… and How I Dropped in Again!
I’ve gotta admit that, along with my history of overeating, I also have a lifelong tradition of being a vigorous exerciser. And then quite regularly an exercise dropout. This time, I’ve been sitting for over twenty years. I’ve allowed myself to gain 50 pounds. And haven’t really been able to maintain a regular exercise program since. This is my longest inactive period, but dropping out has almost become my life’s work (FIRST A-AH!).
Now I’m 71 and I need to move to literally maintain movement in my life. I talked with one of my nursing home clients with diabetes and cellulitis, an inflammatory condition of the legs, just yesterday. She too has been sitting for a long time and will most likely never move much again. On the other hand, check out the pics above … the woman on the left is 99 … the skater in the middle is 87 … and the woman sitting in a full lotus yoga position is 94…! Aren’t they SPECTACULAR! I want to be like THEM!
So I’m doing some soul-searching this week to accomplish that before, like my client, I can’t anymore. And here’s some steps I came up with that might help you too!
STEP ONE: TAKE A FEARLESS PERSONAL EXERCISE HISTORY. OK … I think it’s absolutely vital to write your entire exercise history out longhand. I warn you … this may be a lengthy process that may take several sittings. Me … I like to write on the rocking bench on my front porch in my leather journal with colored-ink fountain pens while the wind tinkles through hanging chimes. But whatever rings YOURS.
But whatever pens, paper, or venue you choose, write quickly without punctuation or a lot of thinking … this is called wind-mind writing. A lot of thinking squelches the insights we’re hoping will percolate, so just scribble down whatever flows out. Then put your writing down for a few hours … or a few days … pick it up again and circle your A-HA moments in whatever color gets you off the couch … mine is RED.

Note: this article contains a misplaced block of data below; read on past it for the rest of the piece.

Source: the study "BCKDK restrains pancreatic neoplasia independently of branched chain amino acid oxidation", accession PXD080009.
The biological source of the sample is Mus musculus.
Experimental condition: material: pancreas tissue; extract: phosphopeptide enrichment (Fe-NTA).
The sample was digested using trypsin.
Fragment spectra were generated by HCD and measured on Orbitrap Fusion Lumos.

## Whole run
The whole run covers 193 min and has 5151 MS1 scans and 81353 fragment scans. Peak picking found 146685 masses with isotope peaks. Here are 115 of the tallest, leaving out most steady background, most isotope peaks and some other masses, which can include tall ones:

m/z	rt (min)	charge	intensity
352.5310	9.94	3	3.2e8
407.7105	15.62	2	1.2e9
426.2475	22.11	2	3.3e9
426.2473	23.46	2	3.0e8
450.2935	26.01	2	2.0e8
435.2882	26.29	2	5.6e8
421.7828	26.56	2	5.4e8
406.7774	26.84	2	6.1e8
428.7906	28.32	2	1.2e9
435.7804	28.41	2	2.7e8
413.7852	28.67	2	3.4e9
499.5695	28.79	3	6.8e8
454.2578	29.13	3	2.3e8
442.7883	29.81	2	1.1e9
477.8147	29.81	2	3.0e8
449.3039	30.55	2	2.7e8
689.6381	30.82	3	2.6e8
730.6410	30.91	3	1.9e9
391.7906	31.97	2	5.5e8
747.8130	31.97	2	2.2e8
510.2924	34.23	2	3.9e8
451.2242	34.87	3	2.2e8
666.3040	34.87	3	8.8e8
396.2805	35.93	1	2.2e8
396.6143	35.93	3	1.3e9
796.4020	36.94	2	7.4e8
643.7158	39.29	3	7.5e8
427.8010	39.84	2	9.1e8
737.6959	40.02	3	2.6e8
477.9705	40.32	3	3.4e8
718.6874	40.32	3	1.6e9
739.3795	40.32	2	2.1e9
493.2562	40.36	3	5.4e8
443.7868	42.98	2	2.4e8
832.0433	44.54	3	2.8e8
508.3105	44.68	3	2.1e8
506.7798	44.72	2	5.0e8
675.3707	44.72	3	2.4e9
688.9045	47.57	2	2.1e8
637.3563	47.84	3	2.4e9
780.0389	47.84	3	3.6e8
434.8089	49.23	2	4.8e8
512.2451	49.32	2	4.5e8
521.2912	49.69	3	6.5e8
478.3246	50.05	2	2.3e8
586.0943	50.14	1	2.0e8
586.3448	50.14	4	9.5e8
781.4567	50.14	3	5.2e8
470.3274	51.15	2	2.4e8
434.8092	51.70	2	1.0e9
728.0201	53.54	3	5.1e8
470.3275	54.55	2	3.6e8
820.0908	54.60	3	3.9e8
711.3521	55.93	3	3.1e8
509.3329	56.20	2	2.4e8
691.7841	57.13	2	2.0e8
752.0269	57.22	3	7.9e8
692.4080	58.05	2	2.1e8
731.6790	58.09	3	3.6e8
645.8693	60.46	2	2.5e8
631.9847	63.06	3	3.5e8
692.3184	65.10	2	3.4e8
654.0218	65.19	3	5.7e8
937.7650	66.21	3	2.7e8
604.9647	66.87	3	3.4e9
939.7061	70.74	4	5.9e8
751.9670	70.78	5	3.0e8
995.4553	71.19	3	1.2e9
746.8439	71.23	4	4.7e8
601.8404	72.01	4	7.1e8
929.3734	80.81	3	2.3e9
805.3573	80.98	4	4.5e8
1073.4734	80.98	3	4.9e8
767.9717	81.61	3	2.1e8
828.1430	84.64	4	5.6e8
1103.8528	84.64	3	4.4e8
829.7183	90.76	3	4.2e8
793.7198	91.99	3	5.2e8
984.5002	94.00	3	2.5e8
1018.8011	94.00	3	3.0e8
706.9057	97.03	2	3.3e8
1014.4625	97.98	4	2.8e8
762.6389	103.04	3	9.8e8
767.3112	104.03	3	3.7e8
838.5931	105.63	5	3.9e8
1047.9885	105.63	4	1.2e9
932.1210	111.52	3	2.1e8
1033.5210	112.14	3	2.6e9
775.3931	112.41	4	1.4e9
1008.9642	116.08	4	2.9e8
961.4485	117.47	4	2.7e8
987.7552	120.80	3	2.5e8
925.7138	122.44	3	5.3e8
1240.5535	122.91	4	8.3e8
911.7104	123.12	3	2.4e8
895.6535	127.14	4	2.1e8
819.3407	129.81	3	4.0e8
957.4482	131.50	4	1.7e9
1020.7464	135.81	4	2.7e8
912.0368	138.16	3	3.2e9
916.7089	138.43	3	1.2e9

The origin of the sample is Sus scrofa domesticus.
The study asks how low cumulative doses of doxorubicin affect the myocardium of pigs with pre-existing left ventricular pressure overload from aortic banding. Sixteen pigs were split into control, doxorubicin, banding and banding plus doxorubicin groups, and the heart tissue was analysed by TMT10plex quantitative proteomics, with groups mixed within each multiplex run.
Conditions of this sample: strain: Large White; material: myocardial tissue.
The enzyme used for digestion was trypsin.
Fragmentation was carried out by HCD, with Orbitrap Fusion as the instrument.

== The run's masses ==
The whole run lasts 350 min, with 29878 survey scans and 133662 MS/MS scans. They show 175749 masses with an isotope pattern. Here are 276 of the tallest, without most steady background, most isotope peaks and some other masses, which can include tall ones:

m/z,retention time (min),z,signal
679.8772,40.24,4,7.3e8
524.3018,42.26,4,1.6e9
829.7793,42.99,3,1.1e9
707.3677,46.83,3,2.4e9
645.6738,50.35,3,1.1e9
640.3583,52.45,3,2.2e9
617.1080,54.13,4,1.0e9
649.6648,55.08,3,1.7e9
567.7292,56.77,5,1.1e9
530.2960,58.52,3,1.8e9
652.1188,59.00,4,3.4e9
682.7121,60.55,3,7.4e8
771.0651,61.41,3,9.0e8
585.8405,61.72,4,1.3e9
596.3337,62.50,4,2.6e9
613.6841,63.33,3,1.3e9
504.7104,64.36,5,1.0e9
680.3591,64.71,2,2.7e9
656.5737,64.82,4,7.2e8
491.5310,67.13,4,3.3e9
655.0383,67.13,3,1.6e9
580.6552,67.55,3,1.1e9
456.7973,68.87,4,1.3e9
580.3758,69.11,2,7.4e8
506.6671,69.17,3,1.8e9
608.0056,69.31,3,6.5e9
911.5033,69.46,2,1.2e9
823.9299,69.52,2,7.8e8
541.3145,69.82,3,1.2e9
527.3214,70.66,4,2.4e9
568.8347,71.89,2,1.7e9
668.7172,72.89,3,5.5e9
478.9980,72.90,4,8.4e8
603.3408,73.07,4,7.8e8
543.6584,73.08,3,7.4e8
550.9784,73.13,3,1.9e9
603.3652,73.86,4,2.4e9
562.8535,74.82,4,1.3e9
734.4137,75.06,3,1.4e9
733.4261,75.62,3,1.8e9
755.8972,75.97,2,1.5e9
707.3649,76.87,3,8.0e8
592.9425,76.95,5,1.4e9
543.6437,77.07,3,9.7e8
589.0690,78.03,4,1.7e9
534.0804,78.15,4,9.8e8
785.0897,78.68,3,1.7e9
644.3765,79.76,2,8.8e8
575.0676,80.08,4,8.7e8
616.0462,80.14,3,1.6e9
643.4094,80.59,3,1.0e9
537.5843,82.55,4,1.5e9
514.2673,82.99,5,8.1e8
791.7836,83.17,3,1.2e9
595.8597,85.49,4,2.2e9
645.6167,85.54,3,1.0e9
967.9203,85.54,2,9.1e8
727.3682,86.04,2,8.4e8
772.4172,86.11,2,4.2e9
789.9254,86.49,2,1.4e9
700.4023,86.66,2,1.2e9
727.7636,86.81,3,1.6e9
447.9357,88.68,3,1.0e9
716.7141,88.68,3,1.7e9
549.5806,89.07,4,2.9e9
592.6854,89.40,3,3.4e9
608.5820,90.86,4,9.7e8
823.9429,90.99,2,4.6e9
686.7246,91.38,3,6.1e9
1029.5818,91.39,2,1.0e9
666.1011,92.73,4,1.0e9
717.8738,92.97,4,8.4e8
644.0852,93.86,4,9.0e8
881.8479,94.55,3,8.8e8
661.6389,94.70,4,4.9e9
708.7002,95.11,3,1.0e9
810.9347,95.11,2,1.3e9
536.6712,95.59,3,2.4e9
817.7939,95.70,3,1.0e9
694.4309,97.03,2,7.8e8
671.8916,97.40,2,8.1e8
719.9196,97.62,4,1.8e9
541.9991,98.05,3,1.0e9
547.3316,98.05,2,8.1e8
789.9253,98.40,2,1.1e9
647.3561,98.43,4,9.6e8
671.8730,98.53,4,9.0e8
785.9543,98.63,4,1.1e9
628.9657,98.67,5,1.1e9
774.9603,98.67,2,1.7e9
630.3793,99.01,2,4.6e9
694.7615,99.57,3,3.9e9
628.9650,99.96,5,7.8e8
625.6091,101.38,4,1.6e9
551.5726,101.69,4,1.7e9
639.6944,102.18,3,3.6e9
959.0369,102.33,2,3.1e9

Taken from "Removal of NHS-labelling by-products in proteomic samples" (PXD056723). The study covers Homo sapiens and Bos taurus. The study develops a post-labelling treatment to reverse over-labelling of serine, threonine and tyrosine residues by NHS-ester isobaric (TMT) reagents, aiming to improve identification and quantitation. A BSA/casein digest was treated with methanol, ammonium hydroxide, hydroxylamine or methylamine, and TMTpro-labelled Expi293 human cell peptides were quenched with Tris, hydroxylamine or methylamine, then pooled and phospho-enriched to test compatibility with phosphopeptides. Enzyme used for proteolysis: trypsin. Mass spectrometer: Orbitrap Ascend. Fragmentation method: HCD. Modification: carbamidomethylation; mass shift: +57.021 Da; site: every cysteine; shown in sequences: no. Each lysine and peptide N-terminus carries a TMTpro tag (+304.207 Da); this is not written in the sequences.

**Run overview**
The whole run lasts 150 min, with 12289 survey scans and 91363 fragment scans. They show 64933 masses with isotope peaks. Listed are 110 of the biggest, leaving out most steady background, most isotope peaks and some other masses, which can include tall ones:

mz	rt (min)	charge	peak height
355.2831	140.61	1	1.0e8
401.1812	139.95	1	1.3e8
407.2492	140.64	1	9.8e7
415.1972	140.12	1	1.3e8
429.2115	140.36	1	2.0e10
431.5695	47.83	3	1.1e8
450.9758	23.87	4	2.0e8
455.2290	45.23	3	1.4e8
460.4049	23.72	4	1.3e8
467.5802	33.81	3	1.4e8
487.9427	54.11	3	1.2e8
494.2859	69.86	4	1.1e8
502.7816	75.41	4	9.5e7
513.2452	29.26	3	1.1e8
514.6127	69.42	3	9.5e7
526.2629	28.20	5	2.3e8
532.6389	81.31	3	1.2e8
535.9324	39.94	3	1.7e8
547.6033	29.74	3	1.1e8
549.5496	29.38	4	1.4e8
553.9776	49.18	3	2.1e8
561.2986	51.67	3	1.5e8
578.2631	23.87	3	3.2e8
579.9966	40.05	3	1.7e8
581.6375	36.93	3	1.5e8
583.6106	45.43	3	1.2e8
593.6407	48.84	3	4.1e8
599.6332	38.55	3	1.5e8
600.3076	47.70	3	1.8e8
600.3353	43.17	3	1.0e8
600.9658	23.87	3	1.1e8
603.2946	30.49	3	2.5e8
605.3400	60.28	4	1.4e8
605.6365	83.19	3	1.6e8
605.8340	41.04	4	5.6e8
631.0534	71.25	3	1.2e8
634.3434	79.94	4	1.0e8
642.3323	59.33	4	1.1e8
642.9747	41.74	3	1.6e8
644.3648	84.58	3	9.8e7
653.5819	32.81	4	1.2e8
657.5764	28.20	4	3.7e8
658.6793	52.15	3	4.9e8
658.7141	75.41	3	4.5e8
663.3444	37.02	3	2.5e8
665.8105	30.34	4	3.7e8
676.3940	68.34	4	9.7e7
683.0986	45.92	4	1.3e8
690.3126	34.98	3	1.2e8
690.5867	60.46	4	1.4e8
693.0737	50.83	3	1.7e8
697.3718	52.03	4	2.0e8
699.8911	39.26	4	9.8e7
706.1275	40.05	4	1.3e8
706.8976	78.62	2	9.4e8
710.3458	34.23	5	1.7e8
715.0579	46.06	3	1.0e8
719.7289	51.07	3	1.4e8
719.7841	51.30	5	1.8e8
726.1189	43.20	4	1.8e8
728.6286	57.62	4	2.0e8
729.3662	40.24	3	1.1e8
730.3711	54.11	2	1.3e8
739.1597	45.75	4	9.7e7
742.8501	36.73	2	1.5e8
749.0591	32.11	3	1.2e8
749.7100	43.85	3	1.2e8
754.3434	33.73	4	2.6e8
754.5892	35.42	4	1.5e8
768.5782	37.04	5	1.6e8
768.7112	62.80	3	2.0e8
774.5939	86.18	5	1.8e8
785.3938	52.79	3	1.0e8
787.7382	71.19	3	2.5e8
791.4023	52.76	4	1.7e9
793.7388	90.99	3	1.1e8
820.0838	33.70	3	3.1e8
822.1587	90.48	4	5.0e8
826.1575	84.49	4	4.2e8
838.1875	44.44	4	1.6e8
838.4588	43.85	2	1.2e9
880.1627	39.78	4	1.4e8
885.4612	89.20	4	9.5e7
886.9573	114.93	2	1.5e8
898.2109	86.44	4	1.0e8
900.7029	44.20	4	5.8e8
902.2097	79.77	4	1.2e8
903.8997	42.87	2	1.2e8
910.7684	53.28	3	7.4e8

What you’re reading next is the first time I’ve done this exercise on exercise myself. So hopefully I may end up with some radical A-HA’s (through this process I’ve already snagged one in the first paragraph … possibly the most important one). I’ll share them with you if I do.
My bottom line with exercise is I’ve had one h … of a time reconciling what I actually do to move my body with the way I feel about moving it (A-HA #2). Because most of my childhood and adolescence I was overweight … and sometimes very fat. I just remember being horribly uncomfortable in my body. Two things stick out for me like huge rosy razor thorns. One is the way I felt in those gym suits with the elastic pantaloons … my legs were so big that the elastic bit into them. I obviously wasn’t athletic so I always got picked last for teams … which also made me anxious and sad. The other was wearing a size-16 maid-of-honor dress at my sister, Barbara’s, wedding in an era when large sizes weren’t yet attractive (A-HA #3).
And all that was weird, because I remember climbing trees, roller skating (with clip skates on black-and-white saddle shoes), and riding my 12-speed gold-and-black German racer bike (I was the only one on my block with one) all around my neighborhood when I was younger. But I also remember that I was always chunky … and that it wasn’t OK in my day and age. My sports-minded sister was skinny, gorgeous, and politically correct. I did, however, lose 50 pounds in my senior year and was suddenly popular … even got a stop-in-his-tracks look from my high-school crush. So I got the message pre-college that skinny was good, I wasn’t always, and I wasn’t naturally interested in sports like my sister (A-HA #4).